In this week's "Cybershake," we take a look at a new computer program that is able to predict where this year's hurricanes may head based on the way the mid-summer's winds blow. Plus, we note a new, pricey digital media gadget that could be the apple of every traveler's eye.
The summer hurricane season has arrived in the United States and, unfortunately, the news isn't good for residents of the East Coast states.
Atmospheric researchers at Colorado State University and the National Oceanic and Atmospheric Administration predict that, much like last year, there will be "above average" tropical storm activity in the Atlantic Ocean, the Caribbean Sea and the Gulf of Mexico this year.
Both institutions expect about 15 tropical storms to sprout up in the eastern waters with about seven to nine of them becoming hurricane-level storms. More than half -- three to five -- of those tropical cyclones are predicted to become "major" hurricanes featuring winds of at least 111 miles per hour.
Such predictions closely match last year's count of 15 tropical storms and nine actual hurricanes. But more worrisome is the possibility that an increasing number of them will make "landfall" and cause extensive damage among coastline communities.
On average, the United States is hit by major hurricanes only twice every three years or so. But during last year's above-average hurricane season, four of the six major hurricanes struck land, resulting in billions of dollars in damages and associated clean-up costs for residents of Florida and surrounding regions.
To help storm watchers determine which storms might pose a threat to U.S. coastlines, researchers say they've developed a valuable software tool that could more accurately predict which way a hurricane will travel.
Created by Mark Saunders and Adam Lea at England's University College London, the software is different from current storm modeling programs. In addition to using sea surface temperatures, the new software also takes into account wind speeds in the upper atmosphere.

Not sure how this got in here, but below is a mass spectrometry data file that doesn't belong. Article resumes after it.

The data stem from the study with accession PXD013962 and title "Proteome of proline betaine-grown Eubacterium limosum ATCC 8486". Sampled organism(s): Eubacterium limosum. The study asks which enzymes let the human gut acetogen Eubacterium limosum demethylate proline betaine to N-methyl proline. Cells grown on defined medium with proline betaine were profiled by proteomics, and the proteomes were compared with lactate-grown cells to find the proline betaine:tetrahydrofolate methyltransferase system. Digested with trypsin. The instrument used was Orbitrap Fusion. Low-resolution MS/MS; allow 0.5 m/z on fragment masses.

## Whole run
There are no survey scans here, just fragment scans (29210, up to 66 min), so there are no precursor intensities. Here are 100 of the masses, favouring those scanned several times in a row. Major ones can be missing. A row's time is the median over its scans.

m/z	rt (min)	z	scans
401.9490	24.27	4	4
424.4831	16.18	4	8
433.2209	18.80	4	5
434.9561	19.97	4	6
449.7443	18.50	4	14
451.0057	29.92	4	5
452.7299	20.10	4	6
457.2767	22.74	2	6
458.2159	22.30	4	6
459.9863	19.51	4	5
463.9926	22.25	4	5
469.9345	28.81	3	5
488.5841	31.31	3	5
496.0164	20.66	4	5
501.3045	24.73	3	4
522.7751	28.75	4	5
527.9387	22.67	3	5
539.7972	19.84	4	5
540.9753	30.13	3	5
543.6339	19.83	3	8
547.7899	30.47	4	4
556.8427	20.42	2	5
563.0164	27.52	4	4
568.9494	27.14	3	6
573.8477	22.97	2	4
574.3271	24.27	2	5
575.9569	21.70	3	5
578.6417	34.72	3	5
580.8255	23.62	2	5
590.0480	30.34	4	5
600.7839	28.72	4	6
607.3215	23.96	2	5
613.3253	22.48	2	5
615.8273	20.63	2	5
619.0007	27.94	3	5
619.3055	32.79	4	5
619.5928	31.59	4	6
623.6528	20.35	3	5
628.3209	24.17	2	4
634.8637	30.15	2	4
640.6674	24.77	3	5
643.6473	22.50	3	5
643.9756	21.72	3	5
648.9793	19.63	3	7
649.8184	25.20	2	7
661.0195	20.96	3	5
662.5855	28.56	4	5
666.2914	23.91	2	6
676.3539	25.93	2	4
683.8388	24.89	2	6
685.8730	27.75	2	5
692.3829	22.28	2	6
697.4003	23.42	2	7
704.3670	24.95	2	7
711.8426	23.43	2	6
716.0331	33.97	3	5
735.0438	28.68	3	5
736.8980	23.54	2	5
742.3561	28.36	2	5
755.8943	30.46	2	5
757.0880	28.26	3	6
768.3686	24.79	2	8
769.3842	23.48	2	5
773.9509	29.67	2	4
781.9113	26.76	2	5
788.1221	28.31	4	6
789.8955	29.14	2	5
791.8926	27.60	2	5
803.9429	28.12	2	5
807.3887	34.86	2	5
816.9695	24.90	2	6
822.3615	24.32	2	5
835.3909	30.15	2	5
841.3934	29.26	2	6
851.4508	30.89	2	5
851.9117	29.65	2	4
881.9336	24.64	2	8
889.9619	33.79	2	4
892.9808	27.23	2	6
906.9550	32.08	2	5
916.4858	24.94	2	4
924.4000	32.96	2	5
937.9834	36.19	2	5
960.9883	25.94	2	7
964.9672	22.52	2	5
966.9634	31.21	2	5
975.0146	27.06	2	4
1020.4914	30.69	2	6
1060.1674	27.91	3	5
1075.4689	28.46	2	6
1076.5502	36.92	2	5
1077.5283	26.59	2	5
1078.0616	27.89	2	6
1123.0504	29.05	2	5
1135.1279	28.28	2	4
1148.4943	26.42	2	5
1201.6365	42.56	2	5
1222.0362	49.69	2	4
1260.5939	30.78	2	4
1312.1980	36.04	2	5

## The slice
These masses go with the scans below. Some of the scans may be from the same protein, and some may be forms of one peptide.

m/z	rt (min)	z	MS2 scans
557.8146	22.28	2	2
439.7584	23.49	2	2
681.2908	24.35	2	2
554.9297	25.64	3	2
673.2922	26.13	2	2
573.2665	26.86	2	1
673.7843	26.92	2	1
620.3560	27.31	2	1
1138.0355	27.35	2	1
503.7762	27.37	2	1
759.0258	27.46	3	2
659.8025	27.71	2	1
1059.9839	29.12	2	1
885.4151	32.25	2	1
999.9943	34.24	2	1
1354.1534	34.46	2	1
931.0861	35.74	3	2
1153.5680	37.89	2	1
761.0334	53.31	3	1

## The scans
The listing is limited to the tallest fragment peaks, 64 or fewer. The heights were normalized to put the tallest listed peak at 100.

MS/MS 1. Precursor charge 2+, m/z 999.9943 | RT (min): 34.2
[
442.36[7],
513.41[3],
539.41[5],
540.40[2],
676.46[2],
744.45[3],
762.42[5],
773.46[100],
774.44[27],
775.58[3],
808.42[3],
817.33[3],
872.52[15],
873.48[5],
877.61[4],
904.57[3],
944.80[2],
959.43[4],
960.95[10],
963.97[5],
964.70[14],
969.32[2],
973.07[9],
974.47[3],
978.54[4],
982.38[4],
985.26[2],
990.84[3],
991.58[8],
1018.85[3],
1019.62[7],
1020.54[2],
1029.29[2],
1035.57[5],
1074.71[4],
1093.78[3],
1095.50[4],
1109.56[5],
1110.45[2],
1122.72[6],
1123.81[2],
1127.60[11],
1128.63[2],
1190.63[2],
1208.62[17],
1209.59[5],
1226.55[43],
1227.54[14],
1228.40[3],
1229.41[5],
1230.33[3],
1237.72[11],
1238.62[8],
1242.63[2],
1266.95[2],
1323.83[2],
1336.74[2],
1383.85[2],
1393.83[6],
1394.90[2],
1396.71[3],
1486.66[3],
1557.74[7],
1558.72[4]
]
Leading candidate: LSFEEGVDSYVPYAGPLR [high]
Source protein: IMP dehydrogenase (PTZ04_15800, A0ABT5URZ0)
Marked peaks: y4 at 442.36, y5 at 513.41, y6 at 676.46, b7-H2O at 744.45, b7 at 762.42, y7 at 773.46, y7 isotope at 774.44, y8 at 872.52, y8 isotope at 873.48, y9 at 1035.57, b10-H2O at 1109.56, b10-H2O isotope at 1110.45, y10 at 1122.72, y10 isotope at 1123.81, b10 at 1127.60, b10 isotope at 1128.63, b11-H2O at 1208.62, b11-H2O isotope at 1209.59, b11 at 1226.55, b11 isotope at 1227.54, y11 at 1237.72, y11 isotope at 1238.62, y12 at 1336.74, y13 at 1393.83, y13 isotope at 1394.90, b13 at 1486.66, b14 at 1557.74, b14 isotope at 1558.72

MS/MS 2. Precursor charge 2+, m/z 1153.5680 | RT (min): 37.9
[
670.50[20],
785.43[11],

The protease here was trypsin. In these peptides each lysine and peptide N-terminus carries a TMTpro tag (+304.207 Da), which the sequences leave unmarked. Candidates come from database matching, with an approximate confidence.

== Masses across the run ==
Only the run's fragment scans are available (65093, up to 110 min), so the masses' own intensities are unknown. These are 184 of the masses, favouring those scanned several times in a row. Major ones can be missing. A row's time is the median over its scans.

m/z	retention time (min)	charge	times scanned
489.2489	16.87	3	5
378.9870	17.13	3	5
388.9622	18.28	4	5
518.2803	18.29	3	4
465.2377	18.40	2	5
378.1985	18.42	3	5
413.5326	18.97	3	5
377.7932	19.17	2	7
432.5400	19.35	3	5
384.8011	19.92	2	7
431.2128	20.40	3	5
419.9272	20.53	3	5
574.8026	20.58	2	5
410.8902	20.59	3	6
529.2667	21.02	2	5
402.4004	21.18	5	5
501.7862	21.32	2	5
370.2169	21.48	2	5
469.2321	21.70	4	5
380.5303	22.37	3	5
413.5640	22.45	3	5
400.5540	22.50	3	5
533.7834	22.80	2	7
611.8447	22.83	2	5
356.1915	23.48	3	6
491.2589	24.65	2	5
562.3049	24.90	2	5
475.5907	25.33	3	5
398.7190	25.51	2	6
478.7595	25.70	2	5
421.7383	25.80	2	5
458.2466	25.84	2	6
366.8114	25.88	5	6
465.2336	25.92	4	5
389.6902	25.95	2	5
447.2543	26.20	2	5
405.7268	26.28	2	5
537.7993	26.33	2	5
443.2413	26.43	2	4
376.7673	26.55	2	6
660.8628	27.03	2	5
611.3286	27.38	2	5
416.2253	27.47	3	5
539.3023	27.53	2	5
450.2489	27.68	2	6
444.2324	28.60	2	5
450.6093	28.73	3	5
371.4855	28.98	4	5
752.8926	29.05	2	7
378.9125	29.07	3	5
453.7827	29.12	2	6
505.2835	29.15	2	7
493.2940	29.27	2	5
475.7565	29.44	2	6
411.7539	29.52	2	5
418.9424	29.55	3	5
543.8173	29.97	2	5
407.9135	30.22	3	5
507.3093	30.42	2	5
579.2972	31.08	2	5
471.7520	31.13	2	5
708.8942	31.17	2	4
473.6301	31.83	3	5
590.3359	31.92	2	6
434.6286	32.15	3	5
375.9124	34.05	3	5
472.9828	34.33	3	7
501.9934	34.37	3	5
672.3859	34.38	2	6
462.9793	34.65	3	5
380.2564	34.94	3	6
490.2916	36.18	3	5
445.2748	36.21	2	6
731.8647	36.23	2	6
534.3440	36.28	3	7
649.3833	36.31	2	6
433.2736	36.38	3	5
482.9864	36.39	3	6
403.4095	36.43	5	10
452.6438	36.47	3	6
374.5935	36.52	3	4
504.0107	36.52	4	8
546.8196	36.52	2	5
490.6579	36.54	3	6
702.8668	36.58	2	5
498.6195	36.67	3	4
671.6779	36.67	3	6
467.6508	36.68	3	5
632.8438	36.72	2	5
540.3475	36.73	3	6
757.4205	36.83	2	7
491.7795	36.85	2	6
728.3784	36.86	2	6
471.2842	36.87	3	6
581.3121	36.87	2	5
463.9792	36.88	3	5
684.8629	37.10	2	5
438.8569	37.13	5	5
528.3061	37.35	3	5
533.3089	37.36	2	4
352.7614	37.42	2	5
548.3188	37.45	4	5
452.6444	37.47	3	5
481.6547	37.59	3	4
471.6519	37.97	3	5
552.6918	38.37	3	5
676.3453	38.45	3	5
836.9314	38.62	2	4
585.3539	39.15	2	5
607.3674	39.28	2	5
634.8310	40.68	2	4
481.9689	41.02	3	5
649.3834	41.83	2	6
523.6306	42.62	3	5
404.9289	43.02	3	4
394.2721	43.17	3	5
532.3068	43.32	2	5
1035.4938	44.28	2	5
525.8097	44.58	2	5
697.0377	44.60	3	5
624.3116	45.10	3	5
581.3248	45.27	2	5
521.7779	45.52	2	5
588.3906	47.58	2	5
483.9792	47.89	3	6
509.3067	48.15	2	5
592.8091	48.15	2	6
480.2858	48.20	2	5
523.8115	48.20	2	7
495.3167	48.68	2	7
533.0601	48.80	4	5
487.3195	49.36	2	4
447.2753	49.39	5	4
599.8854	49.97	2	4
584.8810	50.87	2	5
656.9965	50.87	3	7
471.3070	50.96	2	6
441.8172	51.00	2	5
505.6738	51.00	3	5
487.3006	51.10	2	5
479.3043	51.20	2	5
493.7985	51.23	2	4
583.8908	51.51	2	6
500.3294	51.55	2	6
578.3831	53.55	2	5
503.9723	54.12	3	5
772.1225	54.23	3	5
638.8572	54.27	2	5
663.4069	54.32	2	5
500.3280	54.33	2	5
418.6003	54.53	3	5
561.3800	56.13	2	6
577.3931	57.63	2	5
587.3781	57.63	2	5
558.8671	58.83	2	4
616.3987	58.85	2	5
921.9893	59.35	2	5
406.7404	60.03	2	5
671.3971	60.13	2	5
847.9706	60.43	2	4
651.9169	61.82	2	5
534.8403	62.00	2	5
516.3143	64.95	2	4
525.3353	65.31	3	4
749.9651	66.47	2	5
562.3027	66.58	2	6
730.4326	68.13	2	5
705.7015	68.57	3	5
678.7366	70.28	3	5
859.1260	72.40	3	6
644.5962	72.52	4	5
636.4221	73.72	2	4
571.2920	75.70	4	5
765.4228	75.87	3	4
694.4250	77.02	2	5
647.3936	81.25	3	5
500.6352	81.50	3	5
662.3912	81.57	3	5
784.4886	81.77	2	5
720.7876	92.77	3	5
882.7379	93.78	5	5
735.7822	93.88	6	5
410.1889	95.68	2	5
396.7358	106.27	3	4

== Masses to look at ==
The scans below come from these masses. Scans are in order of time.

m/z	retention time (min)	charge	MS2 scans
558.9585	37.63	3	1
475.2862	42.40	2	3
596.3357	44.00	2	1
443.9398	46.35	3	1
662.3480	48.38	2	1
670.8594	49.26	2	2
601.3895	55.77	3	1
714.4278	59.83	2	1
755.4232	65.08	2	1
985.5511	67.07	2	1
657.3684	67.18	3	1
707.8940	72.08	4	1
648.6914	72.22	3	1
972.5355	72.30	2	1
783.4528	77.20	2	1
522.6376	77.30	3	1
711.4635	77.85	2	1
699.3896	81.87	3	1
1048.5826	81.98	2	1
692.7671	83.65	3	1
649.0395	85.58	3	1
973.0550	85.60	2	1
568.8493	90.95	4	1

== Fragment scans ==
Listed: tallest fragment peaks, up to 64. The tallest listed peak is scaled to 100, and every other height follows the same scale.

According to studies conducted by Saunders and his team, mid-summer wind patterns from sea level up to about 25,000 feet can form "steering currents" that act as a hurricane's "rudder."
"The July wind patterns allow us to predict where the hurricanes will be steered toward U.S. landfall or away from it," said Saunders. "And that's how we can predict how severe or not the U.S. landfalling hurricane season will be."
To test their theory, the research team tried its software model using data from as far back as 1950. And as published in a recent issue of Nature magazine, Saunders said the software tool accurately predicted hurricane activity in 74 percent of those years studied.
But Saunders notes that the software can only predict the general direction of a storm and not whether it will strike a specific region -- North Carolina versus Florida, say. And since it relies on mid-summer trade wind data, the tool works online on hurricanes that occur in the latter half -- from July to September -- of the season.
Still, he says such a tool could be useful for storm trackers and insurance companies since some of last year's worse storms, such as Hurricane Jeanne, hit later in the season.
-- Linda Albin, ABC News